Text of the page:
A Modern Hardy Pilgrimage by Nancy Powell
As published in The Belting Zodiac
The Belting Zodiac:
‘How do you know that the pilgrim track
Along the belting zodiac
Swept by the sun in his seeming rounds
Is traced by now to the Fishes’ bounds
And into the Ram, when weeks of cloud
Have wrapt the sky in a clammy shroud,
And never as yet a tinct of spring
Has shown in the Earth’s apparelling;
O vespering bird, how do you know,
How do you know?
How do you know, deep underground,
Hid in your bed from sight and sound,
Without a turn in temperature,
With weather life can scarce endure,
That light has won a fraction’s strength,
And day put on some moments’ length,
Whereof in merest rote will come,
Weeks hence, mild airs that do not numb;
O crocus root, how do you know,
How do you know?’
- Thomas Hardy
Despite being plagued by indolence, and having spent more than most of my life in bed either asleep, or in some kind of somnolent inertia, it’s when I’m walking that I am at my most joyful. It feels strange, and obvious, to admit that the thing I am most reticent to do is what has always been the most spiritually
fulfilling. I think my parents knew that - when they dragged me around the fells of Ruskin’s Cumbria, dotting Easter chocolates up the Old Man of Coniston and promising half-pints at the edge of Buttermere - one day I would thank them for giving me the gift of pilgrimage. And I think I first understood that feeling of gratitude somewhere during my school years, when I’d find a route that suited me, to Steep Church or up Edward Thomas’ Poet’s Stone. And by the time I got to Oxford, and would do my walk to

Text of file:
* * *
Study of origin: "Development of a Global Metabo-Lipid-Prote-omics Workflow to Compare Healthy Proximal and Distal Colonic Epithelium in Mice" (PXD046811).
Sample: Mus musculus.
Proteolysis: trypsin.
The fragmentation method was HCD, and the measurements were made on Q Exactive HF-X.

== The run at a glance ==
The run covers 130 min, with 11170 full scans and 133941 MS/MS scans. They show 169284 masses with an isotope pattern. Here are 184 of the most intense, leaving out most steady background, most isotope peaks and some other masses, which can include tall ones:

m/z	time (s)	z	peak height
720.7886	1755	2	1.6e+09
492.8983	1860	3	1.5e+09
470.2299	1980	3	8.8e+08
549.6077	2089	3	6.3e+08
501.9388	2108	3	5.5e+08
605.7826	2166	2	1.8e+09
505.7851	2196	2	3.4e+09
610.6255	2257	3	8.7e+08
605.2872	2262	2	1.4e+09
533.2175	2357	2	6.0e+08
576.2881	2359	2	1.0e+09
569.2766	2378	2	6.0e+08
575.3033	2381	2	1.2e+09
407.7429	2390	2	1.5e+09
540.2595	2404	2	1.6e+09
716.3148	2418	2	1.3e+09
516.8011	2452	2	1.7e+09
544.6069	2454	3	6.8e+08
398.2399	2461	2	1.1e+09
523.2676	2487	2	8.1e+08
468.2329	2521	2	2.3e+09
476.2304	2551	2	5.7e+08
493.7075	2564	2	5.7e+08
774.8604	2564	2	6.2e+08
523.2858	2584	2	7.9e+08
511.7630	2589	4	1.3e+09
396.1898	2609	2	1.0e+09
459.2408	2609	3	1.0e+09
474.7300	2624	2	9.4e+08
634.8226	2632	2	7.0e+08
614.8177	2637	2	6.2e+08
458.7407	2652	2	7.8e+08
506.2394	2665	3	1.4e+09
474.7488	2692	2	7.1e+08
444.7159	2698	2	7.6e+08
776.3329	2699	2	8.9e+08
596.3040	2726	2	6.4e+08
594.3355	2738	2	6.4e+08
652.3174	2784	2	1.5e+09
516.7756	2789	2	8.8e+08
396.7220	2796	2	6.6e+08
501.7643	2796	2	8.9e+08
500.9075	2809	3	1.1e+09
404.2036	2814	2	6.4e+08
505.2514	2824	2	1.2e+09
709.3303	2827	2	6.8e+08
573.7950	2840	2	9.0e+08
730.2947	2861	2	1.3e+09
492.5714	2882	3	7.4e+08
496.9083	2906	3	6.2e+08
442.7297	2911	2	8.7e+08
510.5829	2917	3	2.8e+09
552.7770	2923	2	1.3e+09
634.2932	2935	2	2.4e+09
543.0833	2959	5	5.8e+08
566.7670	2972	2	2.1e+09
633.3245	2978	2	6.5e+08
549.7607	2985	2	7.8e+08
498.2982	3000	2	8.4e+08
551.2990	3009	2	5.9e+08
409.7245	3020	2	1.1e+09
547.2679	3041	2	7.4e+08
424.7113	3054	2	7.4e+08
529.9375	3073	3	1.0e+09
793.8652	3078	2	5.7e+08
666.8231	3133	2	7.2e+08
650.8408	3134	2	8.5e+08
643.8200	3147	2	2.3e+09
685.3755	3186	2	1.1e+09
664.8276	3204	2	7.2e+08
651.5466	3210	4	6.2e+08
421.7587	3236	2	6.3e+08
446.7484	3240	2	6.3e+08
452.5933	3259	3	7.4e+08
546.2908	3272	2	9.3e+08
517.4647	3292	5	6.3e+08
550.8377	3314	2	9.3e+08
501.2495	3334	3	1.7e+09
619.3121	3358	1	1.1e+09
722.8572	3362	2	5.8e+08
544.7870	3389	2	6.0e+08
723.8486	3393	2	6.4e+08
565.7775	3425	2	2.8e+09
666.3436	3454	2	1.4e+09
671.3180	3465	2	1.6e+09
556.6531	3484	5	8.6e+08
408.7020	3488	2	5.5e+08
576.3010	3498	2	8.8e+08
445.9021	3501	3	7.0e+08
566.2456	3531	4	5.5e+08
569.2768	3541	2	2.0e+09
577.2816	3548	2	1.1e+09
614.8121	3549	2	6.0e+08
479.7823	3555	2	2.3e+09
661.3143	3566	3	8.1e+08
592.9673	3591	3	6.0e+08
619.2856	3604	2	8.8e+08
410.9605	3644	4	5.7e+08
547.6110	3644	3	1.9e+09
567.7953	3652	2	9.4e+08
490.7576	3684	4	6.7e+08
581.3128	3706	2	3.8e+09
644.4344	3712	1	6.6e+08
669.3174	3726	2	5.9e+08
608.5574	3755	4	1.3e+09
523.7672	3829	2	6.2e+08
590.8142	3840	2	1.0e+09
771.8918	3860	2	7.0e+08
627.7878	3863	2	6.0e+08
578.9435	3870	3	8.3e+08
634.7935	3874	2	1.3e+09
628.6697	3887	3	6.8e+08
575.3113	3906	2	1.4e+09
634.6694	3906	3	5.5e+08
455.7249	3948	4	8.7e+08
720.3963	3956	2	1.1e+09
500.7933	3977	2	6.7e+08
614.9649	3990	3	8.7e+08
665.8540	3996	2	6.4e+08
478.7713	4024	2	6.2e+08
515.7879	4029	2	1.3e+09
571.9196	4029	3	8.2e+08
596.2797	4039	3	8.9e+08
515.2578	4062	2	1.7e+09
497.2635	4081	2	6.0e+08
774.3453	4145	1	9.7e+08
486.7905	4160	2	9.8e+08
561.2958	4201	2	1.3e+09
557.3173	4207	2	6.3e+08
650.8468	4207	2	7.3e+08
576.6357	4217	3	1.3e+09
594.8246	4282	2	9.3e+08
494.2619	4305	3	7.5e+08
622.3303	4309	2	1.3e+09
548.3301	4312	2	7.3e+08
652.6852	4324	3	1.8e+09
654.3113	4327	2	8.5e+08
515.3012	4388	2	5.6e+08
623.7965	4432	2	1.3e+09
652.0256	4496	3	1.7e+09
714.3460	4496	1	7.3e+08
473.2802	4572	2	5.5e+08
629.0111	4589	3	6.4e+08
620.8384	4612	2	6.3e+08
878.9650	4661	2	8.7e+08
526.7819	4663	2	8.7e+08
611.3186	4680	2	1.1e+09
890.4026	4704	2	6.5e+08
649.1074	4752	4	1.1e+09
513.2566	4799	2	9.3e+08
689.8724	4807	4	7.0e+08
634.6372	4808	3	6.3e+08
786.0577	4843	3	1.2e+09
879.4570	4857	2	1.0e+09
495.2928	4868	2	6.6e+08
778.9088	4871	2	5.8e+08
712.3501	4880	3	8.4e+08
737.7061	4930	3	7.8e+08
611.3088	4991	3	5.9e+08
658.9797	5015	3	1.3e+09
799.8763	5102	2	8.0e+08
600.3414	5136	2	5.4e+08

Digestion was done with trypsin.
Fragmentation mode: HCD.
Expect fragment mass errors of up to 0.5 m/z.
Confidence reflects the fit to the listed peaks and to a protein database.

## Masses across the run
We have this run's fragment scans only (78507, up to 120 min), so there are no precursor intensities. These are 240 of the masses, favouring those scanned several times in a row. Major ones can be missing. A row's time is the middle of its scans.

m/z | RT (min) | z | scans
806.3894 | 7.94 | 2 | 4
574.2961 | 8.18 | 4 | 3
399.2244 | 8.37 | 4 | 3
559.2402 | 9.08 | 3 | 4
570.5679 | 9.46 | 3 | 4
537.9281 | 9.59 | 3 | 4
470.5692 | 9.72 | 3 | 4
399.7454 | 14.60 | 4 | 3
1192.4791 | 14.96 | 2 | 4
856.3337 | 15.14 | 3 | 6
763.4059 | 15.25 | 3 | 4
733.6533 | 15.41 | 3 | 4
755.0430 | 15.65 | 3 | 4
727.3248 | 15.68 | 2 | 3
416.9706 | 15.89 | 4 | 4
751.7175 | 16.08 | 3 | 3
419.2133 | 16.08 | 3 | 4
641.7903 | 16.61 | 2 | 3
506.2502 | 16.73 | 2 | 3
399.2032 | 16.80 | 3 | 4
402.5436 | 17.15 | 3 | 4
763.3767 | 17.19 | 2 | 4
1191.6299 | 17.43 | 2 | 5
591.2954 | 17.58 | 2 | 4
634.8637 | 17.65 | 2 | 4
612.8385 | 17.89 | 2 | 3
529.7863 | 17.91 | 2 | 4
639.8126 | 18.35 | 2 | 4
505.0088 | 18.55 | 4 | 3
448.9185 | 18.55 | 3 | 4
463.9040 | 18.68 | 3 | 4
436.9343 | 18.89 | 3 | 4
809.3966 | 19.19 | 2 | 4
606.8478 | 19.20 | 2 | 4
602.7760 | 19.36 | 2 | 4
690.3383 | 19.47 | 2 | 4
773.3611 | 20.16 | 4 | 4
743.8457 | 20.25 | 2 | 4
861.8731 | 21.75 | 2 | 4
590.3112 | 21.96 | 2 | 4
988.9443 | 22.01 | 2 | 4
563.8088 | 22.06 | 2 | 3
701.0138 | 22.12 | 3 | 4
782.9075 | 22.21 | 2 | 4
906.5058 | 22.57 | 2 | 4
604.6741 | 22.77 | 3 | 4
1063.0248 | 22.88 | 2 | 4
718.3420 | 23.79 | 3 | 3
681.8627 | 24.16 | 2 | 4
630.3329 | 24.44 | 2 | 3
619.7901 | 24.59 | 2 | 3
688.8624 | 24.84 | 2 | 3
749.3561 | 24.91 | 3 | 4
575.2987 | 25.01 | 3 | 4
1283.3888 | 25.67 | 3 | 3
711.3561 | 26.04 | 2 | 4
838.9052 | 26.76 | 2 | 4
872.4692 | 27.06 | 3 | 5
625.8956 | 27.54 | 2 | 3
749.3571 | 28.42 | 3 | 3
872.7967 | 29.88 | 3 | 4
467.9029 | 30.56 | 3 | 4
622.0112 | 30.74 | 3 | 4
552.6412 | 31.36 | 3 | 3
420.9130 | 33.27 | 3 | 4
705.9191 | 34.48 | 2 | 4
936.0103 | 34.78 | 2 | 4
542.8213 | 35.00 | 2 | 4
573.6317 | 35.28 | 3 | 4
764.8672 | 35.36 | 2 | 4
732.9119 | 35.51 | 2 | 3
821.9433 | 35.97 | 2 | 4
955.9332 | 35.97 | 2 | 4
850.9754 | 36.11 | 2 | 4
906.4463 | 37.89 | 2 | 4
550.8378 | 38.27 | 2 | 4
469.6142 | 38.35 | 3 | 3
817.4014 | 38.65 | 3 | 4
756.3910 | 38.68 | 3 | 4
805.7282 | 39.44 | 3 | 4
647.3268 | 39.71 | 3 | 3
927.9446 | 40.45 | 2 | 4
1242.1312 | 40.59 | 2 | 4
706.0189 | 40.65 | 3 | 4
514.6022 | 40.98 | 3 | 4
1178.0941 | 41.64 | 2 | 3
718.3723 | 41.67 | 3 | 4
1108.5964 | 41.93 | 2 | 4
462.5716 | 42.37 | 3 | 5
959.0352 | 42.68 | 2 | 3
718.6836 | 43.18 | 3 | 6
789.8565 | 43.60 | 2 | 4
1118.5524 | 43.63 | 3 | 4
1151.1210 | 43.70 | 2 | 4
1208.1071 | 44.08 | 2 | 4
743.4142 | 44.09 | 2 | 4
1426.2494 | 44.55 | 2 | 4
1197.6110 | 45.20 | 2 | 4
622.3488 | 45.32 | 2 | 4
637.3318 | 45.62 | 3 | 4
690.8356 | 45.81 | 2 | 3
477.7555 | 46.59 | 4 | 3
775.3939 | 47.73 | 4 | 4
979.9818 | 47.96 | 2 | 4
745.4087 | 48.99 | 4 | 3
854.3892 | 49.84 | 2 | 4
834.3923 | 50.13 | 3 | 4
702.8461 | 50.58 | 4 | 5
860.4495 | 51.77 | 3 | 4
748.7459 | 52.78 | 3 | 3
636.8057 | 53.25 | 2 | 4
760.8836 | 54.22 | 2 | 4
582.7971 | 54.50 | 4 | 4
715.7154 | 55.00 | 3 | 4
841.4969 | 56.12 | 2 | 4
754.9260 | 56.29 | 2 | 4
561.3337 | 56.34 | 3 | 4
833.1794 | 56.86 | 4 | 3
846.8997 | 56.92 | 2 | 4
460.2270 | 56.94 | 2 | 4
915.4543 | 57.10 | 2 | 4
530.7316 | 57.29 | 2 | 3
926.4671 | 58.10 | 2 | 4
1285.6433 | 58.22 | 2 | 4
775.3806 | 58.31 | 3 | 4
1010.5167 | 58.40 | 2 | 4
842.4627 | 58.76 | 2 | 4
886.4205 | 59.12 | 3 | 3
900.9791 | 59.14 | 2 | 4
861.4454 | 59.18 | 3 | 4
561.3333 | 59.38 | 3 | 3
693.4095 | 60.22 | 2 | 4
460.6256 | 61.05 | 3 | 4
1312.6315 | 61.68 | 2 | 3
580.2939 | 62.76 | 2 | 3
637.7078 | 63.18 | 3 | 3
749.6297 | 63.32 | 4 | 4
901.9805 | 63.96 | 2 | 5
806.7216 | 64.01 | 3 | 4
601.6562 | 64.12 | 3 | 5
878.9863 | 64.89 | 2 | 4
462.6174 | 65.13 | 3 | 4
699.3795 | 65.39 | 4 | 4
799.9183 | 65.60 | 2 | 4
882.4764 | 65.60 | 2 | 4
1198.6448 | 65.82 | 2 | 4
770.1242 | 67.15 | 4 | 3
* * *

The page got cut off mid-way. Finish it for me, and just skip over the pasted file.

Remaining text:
Port Meadow and up round to Godstow Abbey, I wished I never refused to go up all those mountains to see something like magic on the peaks of the Lake District. And whilst I am still mostly bone idle, the spirit of wandering is, to me, the most Romantic sense a girl can have.
The poet-pilgrim is a cherished archetype. Hardy’s Wessex, Hopkins’ Oxford, Thomas’ Hampshire. Falling in love for the first time next to the banks of a river in Steep, reading Walt Whitman and forever wishing for whatever he meant when he talked about the Open Road. The transmutation of wandering
forests and planes into language, and then back again into my own personal journeys gave me something which I suppose Nature gives us all. And although I am, as I said, a habitually lazy person, I’m infatuated by the concept. The ‘liminality for the laity’ as it is sometimes termed, is a way of locating the transcendent in our surroundings. Pilgrimage to places, parishes, shrines and sacred spots is akin to the embodied journey to the spiritual realm.
For women, the shrine of Walsingham aided problems with lactation and infertility, and generated a kind of selfdom for pilgrims which was felt to relic themselves to the Holy Mother...The mystery of womanhood can be met with an initiatory experience into the mystical realm, and makes certain aspects of womanhood intelligible. Maybe it is this, some feminine desire to transform the interior with the exterior, that has led me to wandering. Sacred travel is a paradigm forging exercise. The transcendental is placed in a specific reality and fed by the marchers who observe it. The concept of darshan helps us to understand the transformative power of sacred travel, which delineates the active relationship between the Divine and its beholder through Symbol. The act of beholding becomes a reciprocal and essentially
salvific experience. Edith and Victor Turner, who write extensively on pilgrimage, posit that “If mysticism is an interior pilgrimage, pilgrimage is exteriorised mysticism”. We are acting out, like the Vedic creatives, the Covenant between the Divine and ourselves, simply by walking. Through pilgrimage we can become cosmic surveyors, and open up to the movement of the earth and the skies within us.